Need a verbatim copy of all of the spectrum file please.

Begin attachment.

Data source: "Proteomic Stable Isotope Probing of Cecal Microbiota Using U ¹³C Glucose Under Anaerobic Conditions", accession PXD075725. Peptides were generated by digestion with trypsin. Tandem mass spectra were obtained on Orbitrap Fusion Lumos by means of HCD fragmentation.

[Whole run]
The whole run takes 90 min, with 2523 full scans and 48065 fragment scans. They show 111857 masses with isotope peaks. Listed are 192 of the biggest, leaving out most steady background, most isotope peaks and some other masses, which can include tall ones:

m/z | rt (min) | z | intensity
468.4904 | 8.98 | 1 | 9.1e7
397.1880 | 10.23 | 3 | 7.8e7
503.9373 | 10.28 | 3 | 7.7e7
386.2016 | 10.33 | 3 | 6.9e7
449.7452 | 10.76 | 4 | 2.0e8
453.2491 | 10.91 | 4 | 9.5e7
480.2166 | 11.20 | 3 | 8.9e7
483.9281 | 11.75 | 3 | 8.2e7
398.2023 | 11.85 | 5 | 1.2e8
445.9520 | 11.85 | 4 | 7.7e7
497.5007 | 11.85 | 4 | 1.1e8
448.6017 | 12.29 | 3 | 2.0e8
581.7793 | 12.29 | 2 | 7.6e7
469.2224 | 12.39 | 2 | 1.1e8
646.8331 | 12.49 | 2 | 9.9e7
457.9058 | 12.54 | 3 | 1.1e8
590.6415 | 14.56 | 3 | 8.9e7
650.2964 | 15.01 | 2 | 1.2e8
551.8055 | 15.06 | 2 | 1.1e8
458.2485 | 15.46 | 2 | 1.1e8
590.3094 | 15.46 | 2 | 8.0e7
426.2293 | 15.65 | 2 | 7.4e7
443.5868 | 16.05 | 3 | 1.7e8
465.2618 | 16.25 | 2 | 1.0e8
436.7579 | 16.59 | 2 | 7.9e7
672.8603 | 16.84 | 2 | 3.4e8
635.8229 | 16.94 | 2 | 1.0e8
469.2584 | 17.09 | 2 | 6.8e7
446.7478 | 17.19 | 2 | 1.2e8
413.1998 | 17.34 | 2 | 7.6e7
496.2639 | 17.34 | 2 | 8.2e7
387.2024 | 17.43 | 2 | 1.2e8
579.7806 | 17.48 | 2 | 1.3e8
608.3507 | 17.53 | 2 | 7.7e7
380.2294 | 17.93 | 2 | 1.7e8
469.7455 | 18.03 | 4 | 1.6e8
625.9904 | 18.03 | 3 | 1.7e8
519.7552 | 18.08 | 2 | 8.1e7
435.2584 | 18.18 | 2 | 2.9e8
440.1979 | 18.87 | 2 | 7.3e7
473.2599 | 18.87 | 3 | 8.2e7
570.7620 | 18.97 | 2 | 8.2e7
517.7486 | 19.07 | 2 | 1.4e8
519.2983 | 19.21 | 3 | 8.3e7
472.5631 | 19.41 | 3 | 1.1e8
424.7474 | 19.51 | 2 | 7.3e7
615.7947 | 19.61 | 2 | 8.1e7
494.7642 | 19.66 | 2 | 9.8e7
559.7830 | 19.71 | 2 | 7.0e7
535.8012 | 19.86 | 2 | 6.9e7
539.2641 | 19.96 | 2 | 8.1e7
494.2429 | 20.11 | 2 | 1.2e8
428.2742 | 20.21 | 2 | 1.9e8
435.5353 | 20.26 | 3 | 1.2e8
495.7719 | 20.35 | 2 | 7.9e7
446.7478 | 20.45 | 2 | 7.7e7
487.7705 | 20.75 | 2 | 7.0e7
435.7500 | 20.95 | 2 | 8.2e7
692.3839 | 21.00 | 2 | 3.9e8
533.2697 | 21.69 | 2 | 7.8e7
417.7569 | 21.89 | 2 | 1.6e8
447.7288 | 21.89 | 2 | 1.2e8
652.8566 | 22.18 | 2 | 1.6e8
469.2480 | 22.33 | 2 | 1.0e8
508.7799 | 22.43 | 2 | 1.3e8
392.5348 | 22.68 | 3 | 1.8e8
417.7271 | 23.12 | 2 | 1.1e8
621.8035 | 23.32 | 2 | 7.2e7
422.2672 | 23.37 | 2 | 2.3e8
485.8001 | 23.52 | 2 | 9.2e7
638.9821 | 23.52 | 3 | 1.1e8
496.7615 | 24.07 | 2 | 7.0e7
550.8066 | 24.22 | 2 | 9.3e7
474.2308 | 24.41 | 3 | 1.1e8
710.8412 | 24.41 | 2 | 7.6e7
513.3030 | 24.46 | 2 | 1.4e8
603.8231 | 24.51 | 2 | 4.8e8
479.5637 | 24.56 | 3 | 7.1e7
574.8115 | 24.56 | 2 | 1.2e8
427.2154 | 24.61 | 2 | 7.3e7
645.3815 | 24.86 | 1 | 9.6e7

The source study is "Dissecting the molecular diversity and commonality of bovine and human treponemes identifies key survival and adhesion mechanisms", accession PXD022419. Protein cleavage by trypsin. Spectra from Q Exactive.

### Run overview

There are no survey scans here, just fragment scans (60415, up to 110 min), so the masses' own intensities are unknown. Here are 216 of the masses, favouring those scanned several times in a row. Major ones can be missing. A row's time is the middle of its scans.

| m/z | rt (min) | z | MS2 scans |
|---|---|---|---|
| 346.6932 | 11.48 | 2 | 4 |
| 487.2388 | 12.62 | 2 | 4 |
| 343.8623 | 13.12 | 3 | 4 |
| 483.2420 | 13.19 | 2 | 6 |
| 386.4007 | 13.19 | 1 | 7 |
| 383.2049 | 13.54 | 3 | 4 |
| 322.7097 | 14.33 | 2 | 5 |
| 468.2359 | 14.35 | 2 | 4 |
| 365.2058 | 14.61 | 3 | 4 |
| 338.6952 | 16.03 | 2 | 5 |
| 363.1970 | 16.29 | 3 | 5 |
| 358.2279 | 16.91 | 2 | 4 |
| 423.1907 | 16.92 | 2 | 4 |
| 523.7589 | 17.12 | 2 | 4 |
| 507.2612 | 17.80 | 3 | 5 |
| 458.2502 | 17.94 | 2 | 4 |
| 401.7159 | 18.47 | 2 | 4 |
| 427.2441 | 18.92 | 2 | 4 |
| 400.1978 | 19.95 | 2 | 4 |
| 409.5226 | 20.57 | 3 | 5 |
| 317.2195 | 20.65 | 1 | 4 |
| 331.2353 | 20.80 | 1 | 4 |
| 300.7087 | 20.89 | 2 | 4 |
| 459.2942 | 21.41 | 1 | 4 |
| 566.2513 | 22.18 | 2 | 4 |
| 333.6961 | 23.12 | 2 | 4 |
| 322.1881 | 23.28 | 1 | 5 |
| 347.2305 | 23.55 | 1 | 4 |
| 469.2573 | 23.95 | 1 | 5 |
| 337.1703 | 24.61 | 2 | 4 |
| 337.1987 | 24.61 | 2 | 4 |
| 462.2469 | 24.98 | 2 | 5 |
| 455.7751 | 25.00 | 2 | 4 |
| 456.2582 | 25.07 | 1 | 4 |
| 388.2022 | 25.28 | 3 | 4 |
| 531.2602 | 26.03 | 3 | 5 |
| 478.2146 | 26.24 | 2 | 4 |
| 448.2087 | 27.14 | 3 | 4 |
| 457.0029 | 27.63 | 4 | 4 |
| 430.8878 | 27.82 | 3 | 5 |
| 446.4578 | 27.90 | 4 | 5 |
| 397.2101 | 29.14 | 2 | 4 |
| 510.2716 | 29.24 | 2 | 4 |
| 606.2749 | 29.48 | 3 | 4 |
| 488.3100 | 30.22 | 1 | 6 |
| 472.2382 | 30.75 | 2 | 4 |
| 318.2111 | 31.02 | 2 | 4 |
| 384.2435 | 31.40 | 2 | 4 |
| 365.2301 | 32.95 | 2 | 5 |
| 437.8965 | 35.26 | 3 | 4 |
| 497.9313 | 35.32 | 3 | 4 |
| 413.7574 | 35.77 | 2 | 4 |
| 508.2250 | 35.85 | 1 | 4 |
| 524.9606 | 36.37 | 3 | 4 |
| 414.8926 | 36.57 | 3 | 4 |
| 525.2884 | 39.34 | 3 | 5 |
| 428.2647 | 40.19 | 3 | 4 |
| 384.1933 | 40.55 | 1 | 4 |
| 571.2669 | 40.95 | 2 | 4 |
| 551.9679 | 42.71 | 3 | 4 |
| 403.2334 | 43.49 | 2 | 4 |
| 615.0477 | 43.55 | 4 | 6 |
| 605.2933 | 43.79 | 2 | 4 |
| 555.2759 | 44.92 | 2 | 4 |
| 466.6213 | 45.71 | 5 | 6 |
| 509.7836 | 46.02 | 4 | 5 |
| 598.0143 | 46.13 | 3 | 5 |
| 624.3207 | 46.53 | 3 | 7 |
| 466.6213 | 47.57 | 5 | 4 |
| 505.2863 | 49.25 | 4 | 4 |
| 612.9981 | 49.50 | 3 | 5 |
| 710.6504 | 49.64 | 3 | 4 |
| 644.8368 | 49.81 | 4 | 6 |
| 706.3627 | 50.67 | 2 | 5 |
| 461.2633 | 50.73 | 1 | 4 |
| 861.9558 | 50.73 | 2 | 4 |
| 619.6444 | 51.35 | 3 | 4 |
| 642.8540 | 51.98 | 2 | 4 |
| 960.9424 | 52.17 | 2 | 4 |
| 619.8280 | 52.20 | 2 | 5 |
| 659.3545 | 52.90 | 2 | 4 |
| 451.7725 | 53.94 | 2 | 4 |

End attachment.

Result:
Data source: "Proteomic Stable Isotope Probing of Cecal Microbiota Using U ¹³C Glucose Under Anaerobic Conditions", accession PXD075725. Peptides were generated by digestion with trypsin. Tandem mass spectra were obtained on Orbitrap Fusion Lumos by means of HCD fragmentation.

[Whole run]
The whole run takes 90 min, with 2523 full scans and 48065 fragment scans. They show 111857 masses with isotope peaks. Listed are 192 of the biggest, leaving out most steady background, most isotope peaks and some other masses, which can include tall ones:

m/z | rt (min) | z | intensity
468.4904 | 8.98 | 1 | 9.1e7
397.1880 | 10.23 | 3 | 7.8e7
503.9373 | 10.28 | 3 | 7.7e7
386.2016 | 10.33 | 3 | 6.9e7
449.7452 | 10.76 | 4 | 2.0e8
453.2491 | 10.91 | 4 | 9.5e7
480.2166 | 11.20 | 3 | 8.9e7
483.9281 | 11.75 | 3 | 8.2e7
398.2023 | 11.85 | 5 | 1.2e8
445.9520 | 11.85 | 4 | 7.7e7
497.5007 | 11.85 | 4 | 1.1e8
448.6017 | 12.29 | 3 | 2.0e8
581.7793 | 12.29 | 2 | 7.6e7
469.2224 | 12.39 | 2 | 1.1e8
646.8331 | 12.49 | 2 | 9.9e7
457.9058 | 12.54 | 3 | 1.1e8
590.6415 | 14.56 | 3 | 8.9e7
650.2964 | 15.01 | 2 | 1.2e8
551.8055 | 15.06 | 2 | 1.1e8
458.2485 | 15.46 | 2 | 1.1e8
590.3094 | 15.46 | 2 | 8.0e7
426.2293 | 15.65 | 2 | 7.4e7
443.5868 | 16.05 | 3 | 1.7e8
465.2618 | 16.25 | 2 | 1.0e8
436.7579 | 16.59 | 2 | 7.9e7
672.8603 | 16.84 | 2 | 3.4e8
635.8229 | 16.94 | 2 | 1.0e8
469.2584 | 17.09 | 2 | 6.8e7
446.7478 | 17.19 | 2 | 1.2e8
413.1998 | 17.34 | 2 | 7.6e7
496.2639 | 17.34 | 2 | 8.2e7
387.2024 | 17.43 | 2 | 1.2e8
579.7806 | 17.48 | 2 | 1.3e8
608.3507 | 17.53 | 2 | 7.7e7
380.2294 | 17.93 | 2 | 1.7e8
469.7455 | 18.03 | 4 | 1.6e8
625.9904 | 18.03 | 3 | 1.7e8
519.7552 | 18.08 | 2 | 8.1e7
435.2584 | 18.18 | 2 | 2.9e8
440.1979 | 18.87 | 2 | 7.3e7
473.2599 | 18.87 | 3 | 8.2e7
570.7620 | 18.97 | 2 | 8.2e7
517.7486 | 19.07 | 2 | 1.4e8
519.2983 | 19.21 | 3 | 8.3e7
472.5631 | 19.41 | 3 | 1.1e8
424.7474 | 19.51 | 2 | 7.3e7
615.7947 | 19.61 | 2 | 8.1e7
494.7642 | 19.66 | 2 | 9.8e7
559.7830 | 19.71 | 2 | 7.0e7
535.8012 | 19.86 | 2 | 6.9e7
539.2641 | 19.96 | 2 | 8.1e7
494.2429 | 20.11 | 2 | 1.2e8
428.2742 | 20.21 | 2 | 1.9e8
435.5353 | 20.26 | 3 | 1.2e8
495.7719 | 20.35 | 2 | 7.9e7
446.7478 | 20.45 | 2 | 7.7e7
487.7705 | 20.75 | 2 | 7.0e7
435.7500 | 20.95 | 2 | 8.2e7
692.3839 | 21.00 | 2 | 3.9e8
533.2697 | 21.69 | 2 | 7.8e7
417.7569 | 21.89 | 2 | 1.6e8
447.7288 | 21.89 | 2 | 1.2e8
652.8566 | 22.18 | 2 | 1.6e8
469.2480 | 22.33 | 2 | 1.0e8
508.7799 | 22.43 | 2 | 1.3e8
392.5348 | 22.68 | 3 | 1.8e8
417.7271 | 23.12 | 2 | 1.1e8
621.8035 | 23.32 | 2 | 7.2e7
422.2672 | 23.37 | 2 | 2.3e8
485.8001 | 23.52 | 2 | 9.2e7
638.9821 | 23.52 | 3 | 1.1e8
496.7615 | 24.07 | 2 | 7.0e7
550.8066 | 24.22 | 2 | 9.3e7
474.2308 | 24.41 | 3 | 1.1e8
710.8412 | 24.41 | 2 | 7.6e7
513.3030 | 24.46 | 2 | 1.4e8
603.8231 | 24.51 | 2 | 4.8e8
479.5637 | 24.56 | 3 | 7.1e7
574.8115 | 24.56 | 2 | 1.2e8
427.2154 | 24.61 | 2 | 7.3e7
645.3815 | 24.86 | 1 | 9.6e7

The source study is "Dissecting the molecular diversity and commonality of bovine and human treponemes identifies key survival and adhesion mechanisms", accession PXD022419. Protein cleavage by trypsin. Spectra from Q Exactive.

### Run overview

There are no survey scans here, just fragment scans (60415, up to 110 min), so the masses' own intensities are unknown. Here are 216 of the masses, favouring those scanned several times in a row. Major ones can be missing. A row's time is the middle of its scans.

| m/z | rt (min) | z | MS2 scans |
|---|---|---|---|
| 346.6932 | 11.48 | 2 | 4 |
| 487.2388 | 12.62 | 2 | 4 |
| 343.8623 | 13.12 | 3 | 4 |
| 483.2420 | 13.19 | 2 | 6 |
| 386.4007 | 13.19 | 1 | 7 |
| 383.2049 | 13.54 | 3 | 4 |
| 322.7097 | 14.33 | 2 | 5 |
| 468.2359 | 14.35 | 2 | 4 |
| 365.2058 | 14.61 | 3 | 4 |
| 338.6952 | 16.03 | 2 | 5 |
| 363.1970 | 16.29 | 3 | 5 |
| 358.2279 | 16.91 | 2 | 4 |
| 423.1907 | 16.92 | 2 | 4 |
| 523.7589 | 17.12 | 2 | 4 |
| 507.2612 | 17.80 | 3 | 5 |
| 458.2502 | 17.94 | 2 | 4 |
| 401.7159 | 18.47 | 2 | 4 |
| 427.2441 | 18.92 | 2 | 4 |
| 400.1978 | 19.95 | 2 | 4 |
| 409.5226 | 20.57 | 3 | 5 |
| 317.2195 | 20.65 | 1 | 4 |
| 331.2353 | 20.80 | 1 | 4 |
| 300.7087 | 20.89 | 2 | 4 |
| 459.2942 | 21.41 | 1 | 4 |
| 566.2513 | 22.18 | 2 | 4 |
| 333.6961 | 23.12 | 2 | 4 |
| 322.1881 | 23.28 | 1 | 5 |
| 347.2305 | 23.55 | 1 | 4 |
| 469.2573 | 23.95 | 1 | 5 |
| 337.1703 | 24.61 | 2 | 4 |
| 337.1987 | 24.61 | 2 | 4 |
| 462.2469 | 24.98 | 2 | 5 |
| 455.7751 | 25.00 | 2 | 4 |
| 456.2582 | 25.07 | 1 | 4 |
| 388.2022 | 25.28 | 3 | 4 |
| 531.2602 | 26.03 | 3 | 5 |
| 478.2146 | 26.24 | 2 | 4 |
| 448.2087 | 27.14 | 3 | 4 |
| 457.0029 | 27.63 | 4 | 4 |
| 430.8878 | 27.82 | 3 | 5 |
| 446.4578 | 27.90 | 4 | 5 |
| 397.2101 | 29.14 | 2 | 4 |
| 510.2716 | 29.24 | 2 | 4 |
| 606.2749 | 29.48 | 3 | 4 |
| 488.3100 | 30.22 | 1 | 6 |
| 472.2382 | 30.75 | 2 | 4 |
| 318.2111 | 31.02 | 2 | 4 |
| 384.2435 | 31.40 | 2 | 4 |
| 365.2301 | 32.95 | 2 | 5 |
| 437.8965 | 35.26 | 3 | 4 |
| 497.9313 | 35.32 | 3 | 4 |
| 413.7574 | 35.77 | 2 | 4 |
| 508.2250 | 35.85 | 1 | 4 |
| 524.9606 | 36.37 | 3 | 4 |
| 414.8926 | 36.57 | 3 | 4 |
| 525.2884 | 39.34 | 3 | 5 |
| 428.2647 | 40.19 | 3 | 4 |
| 384.1933 | 40.55 | 1 | 4 |
| 571.2669 | 40.95 | 2 | 4 |
| 551.9679 | 42.71 | 3 | 4 |
| 403.2334 | 43.49 | 2 | 4 |
| 615.0477 | 43.55 | 4 | 6 |
| 605.2933 | 43.79 | 2 | 4 |
| 555.2759 | 44.92 | 2 | 4 |
| 466.6213 | 45.71 | 5 | 6 |
| 509.7836 | 46.02 | 4 | 5 |
| 598.0143 | 46.13 | 3 | 5 |
| 624.3207 | 46.53 | 3 | 7 |
| 466.6213 | 47.57 | 5 | 4 |
| 505.2863 | 49.25 | 4 | 4 |
| 612.9981 | 49.50 | 3 | 5 |
| 710.6504 | 49.64 | 3 | 4 |
| 644.8368 | 49.81 | 4 | 6 |
| 706.3627 | 50.67 | 2 | 5 |
| 461.2633 | 50.73 | 1 | 4 |
| 861.9558 | 50.73 | 2 | 4 |
| 619.6444 | 51.35 | 3 | 4 |
| 642.8540 | 51.98 | 2 | 4 |
| 960.9424 | 52.17 | 2 | 4 |
| 619.8280 | 52.20 | 2 | 5 |
| 659.3545 | 52.90 | 2 | 4 |
| 451.7725 | 53.94 | 2 | 4 |